Flashcards in Cortext: Artritis Deck (23):
What is the most common form of arthritis?
What causes the periodic flaring of symptoms in OA?
Associated inflammation with the OA
List some causes of secondary OA:
Congenital dislocation of the hip
Previous intra‐articular fracture
Extra‐articular fracture with malunion
Osteochondral / hyaline cartilage injury
Inflammatory arthritis (can give rise to mixed pattern arthritis)
Genu Varum or Valgum
What four signs on x-ray are associated with osteoarthritis?
Loss of joint space
Inflammatory arthropathies can be classified in which 4 groups?
Crystal deposition disorders
What is the mainstay of treatment for inflammatory arthropathies?
Anti‐ inflammatory medications (steroids & NSAIDs)
Disease Modifying Anti Rheumatic Drugs (DMARDs).
Is the pattern of RA symmetrical bilaterally?
Is the pattern of OA symmetrical bilaterally?
Is the pattern of Psoriatic Arthritis symmetrical bilaterally?
Is the pattern of Inflammatory Spondylitis symmetrical bilaterally?
shoulder, knee etc may be affected as well as back
Name some features which are suggested of joint INFLAMMATION:
Joint pain with associated swelling
Improvement in symptoms with exercise
Synovitis on examination
Raised inflammatory markers (CRP and plasma viscosity)
What type of arthropathy is RA?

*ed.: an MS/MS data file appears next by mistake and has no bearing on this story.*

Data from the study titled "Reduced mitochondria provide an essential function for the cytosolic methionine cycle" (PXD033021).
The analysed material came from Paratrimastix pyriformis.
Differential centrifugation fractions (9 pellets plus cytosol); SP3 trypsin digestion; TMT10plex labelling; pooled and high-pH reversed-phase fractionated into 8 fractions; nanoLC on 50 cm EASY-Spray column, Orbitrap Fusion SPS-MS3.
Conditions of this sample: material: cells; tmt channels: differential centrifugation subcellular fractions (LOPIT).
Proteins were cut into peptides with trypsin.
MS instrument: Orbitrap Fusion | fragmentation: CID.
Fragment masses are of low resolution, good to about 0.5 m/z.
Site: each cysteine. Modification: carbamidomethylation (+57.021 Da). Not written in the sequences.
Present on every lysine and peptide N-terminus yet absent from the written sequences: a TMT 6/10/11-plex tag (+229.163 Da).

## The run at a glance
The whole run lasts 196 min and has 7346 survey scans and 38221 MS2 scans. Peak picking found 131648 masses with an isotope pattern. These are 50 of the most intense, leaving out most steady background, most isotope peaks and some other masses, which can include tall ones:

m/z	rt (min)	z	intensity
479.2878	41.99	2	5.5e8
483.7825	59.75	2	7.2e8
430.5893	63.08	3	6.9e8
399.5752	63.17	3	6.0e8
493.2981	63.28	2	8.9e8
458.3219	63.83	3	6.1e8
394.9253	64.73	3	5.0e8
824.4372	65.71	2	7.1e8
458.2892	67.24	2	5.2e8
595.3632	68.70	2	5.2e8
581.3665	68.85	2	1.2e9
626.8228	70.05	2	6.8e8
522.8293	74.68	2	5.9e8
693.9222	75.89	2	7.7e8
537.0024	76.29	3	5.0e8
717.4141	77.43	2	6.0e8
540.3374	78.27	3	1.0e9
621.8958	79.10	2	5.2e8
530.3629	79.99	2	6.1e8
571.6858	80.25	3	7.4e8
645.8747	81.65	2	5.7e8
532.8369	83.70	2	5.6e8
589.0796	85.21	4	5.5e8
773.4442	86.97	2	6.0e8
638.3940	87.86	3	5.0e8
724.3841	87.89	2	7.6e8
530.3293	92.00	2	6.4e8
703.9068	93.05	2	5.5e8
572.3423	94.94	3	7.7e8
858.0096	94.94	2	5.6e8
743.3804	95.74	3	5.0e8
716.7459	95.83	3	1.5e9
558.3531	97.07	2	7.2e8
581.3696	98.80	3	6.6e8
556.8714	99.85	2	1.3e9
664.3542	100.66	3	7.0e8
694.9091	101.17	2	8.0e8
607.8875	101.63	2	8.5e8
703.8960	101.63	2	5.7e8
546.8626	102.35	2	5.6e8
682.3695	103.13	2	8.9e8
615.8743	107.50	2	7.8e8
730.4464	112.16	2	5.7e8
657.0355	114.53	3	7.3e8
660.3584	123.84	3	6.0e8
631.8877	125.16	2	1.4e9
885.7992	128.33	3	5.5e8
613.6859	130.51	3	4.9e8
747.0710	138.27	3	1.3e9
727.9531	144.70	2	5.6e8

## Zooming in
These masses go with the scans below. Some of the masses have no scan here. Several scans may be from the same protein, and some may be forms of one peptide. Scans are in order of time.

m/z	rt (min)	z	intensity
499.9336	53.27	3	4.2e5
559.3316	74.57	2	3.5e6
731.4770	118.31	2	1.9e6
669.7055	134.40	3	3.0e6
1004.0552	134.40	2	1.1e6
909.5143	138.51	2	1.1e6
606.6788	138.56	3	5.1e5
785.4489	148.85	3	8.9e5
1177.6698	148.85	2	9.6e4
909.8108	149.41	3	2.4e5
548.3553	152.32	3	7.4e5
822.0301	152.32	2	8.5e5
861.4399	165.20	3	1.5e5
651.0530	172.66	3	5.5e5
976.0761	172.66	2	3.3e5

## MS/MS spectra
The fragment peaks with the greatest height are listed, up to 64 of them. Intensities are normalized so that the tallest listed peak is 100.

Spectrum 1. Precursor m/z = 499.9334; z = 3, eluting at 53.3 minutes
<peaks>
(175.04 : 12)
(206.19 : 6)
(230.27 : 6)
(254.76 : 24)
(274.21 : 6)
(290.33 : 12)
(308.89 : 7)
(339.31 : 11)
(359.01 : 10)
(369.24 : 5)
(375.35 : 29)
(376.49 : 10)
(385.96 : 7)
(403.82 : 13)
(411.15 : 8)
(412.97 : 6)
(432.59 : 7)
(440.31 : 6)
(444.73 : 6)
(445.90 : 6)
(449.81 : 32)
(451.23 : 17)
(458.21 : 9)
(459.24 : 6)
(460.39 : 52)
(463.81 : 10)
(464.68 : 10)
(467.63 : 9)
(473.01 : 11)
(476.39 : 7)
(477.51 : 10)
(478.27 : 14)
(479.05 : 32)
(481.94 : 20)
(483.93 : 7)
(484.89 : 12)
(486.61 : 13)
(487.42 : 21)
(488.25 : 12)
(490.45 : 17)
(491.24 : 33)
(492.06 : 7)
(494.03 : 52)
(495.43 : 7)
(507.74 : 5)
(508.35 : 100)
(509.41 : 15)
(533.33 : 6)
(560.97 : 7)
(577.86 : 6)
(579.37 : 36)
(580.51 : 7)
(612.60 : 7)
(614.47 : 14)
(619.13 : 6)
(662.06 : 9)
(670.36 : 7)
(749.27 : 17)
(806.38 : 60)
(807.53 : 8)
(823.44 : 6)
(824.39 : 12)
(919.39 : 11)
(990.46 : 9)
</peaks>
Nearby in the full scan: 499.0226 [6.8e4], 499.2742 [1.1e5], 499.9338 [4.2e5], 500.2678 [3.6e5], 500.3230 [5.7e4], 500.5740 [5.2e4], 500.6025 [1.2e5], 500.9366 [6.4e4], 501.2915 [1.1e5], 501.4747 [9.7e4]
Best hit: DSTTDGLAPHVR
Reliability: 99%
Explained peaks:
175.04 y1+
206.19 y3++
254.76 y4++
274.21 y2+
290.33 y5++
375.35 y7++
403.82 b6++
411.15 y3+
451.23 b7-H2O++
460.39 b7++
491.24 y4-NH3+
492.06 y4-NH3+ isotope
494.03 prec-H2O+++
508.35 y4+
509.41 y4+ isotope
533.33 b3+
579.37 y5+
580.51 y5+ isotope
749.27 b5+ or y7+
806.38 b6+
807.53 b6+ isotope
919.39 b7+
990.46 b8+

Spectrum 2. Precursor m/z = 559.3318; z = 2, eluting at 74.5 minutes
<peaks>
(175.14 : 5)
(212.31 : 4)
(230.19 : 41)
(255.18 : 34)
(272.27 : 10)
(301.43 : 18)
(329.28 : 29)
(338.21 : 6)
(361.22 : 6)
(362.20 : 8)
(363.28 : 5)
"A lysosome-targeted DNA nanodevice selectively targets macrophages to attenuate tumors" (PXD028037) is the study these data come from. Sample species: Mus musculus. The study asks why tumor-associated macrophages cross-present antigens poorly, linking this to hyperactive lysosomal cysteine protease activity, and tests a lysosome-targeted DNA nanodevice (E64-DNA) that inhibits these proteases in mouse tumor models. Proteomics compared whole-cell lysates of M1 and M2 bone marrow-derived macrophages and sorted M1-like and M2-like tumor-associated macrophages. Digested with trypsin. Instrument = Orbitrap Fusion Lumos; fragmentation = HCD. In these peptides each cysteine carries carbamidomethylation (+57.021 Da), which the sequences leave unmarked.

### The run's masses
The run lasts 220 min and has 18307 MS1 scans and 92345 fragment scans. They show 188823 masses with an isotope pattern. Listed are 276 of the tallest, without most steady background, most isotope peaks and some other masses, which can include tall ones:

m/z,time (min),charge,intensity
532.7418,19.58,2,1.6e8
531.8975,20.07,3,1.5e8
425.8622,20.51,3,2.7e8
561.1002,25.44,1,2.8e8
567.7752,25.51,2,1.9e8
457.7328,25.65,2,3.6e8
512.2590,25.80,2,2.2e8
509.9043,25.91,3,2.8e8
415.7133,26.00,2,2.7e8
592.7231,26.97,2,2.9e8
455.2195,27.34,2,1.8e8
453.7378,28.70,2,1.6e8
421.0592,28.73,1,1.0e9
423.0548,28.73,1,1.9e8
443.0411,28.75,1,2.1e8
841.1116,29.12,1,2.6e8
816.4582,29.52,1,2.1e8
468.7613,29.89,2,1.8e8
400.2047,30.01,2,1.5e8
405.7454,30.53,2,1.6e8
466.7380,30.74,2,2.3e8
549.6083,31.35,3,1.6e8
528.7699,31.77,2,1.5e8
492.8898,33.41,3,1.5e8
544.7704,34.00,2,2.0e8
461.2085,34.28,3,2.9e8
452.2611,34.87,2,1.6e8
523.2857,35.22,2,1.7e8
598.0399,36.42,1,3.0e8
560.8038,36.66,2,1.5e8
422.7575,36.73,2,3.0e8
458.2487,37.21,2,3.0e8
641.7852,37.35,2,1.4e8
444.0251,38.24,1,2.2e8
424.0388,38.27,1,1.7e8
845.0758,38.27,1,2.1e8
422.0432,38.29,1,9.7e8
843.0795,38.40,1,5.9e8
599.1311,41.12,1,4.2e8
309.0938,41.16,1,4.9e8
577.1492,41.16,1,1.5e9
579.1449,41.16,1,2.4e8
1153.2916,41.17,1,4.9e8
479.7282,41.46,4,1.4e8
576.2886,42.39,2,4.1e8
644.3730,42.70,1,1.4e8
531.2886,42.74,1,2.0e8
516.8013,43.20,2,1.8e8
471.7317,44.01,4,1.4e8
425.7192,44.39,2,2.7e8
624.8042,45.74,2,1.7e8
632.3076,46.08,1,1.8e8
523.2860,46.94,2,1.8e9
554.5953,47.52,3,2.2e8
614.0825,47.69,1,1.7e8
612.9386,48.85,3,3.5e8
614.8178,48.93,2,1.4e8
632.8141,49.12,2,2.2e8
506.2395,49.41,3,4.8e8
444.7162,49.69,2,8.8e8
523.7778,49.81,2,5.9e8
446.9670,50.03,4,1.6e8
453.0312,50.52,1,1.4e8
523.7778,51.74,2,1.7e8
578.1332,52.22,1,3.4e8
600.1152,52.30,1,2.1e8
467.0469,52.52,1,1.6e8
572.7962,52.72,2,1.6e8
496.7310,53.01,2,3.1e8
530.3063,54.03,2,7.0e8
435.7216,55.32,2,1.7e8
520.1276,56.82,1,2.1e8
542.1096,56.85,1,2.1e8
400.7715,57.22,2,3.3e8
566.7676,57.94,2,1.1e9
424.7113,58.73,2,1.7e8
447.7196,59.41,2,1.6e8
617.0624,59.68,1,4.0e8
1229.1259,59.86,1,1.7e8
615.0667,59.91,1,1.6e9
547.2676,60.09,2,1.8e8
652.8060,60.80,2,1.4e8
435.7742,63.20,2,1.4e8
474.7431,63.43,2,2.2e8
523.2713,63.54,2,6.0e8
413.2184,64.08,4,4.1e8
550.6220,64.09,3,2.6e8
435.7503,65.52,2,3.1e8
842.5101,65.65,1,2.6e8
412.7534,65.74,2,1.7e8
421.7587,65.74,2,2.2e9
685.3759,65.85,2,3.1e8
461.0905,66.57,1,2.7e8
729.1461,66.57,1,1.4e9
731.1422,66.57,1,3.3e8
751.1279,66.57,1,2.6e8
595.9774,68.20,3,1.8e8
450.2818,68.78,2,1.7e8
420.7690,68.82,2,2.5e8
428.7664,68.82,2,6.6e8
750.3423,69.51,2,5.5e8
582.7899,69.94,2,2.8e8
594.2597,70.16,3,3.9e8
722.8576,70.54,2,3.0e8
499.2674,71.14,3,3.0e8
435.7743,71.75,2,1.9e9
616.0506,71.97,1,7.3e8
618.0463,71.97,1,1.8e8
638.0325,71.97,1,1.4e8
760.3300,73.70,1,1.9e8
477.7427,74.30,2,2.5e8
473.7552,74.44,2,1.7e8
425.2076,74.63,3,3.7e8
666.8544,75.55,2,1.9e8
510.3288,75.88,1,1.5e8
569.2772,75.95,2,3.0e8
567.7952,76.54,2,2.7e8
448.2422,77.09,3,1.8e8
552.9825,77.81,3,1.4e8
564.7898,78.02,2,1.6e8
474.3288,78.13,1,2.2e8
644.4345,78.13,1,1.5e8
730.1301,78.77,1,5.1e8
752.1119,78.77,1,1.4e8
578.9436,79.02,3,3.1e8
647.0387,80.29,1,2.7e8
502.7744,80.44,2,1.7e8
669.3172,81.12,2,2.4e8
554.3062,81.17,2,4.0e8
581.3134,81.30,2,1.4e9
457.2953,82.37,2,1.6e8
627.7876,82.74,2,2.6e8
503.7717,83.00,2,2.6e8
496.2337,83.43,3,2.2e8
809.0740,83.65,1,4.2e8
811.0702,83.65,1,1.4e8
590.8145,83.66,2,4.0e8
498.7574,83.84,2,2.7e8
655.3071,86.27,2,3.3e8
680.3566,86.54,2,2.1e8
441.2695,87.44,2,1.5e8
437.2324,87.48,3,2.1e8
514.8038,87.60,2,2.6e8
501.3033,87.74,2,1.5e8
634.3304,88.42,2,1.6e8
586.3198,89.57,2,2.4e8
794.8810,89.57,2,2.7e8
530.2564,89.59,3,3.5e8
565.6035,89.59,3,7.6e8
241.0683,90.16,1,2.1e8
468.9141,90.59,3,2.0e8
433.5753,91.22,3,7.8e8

Seropositive inflammatory arthropathy
( auto‐immune inflammatory symmetric polyarthropathy which most commonly affects the small joints of the hands and feet)
How prevalent is RA compared to other seropositive inflammatory arthropathies
Rheumatoid arthritis is the most prevalent seropositive inflammatory arthropathy
How much more likely are women to be affected by RA than men?
Women are 2‐3 times more commonly affected than men.
What is the approximate prevalence rate of RA and at what age does this rate peak?
The prevalence rate is approximately 1%, increasing with age and peaking between the ages of 35 and 50 years.
To what extent to genetic factors account for the risk of developing RA?
Genetic factors account for 50% of the risk for developing RA.
First degree relatives of individuals with RA are at 2- to 3-fold higher risk for the disease
In the disease process of RA, an immune response is initiated againt what?
The synovium, which lines the synovial joints and some tendons.
(Inflammatory pannus forms which then attacks and denudes articular cartilage leading to joint destruction. Tendon ruptures and soft tissue damage can occur leading to joint instability and subluxation.)
What three factors is the diagnosis of RA based upon?
Which (2) scoring systems assist in the diagnosis of RA?
The ACR and EULAR Rheumatoid Arthritis Criteria scoring systems.
Which clinical features are often present in RA?
Symmetrical synovitis (doughy swelling)
MCP and PIP joints affected, as well as wrists
DIP joints NOT affected
What does "synovitis" mean?
Inflammation of synovial membrane
What can happen to the joints of the cervical spine in longstanding RA?
In RA, over time, larger joints can be affected.
On important area is the cervical spine,
In longstanding disease, there may be atlanto-axial subluxation which can result in cervical cord compression.
(between C1 and C2)
(C1 - atlas, C2 - axis)
--> Cervical cord compression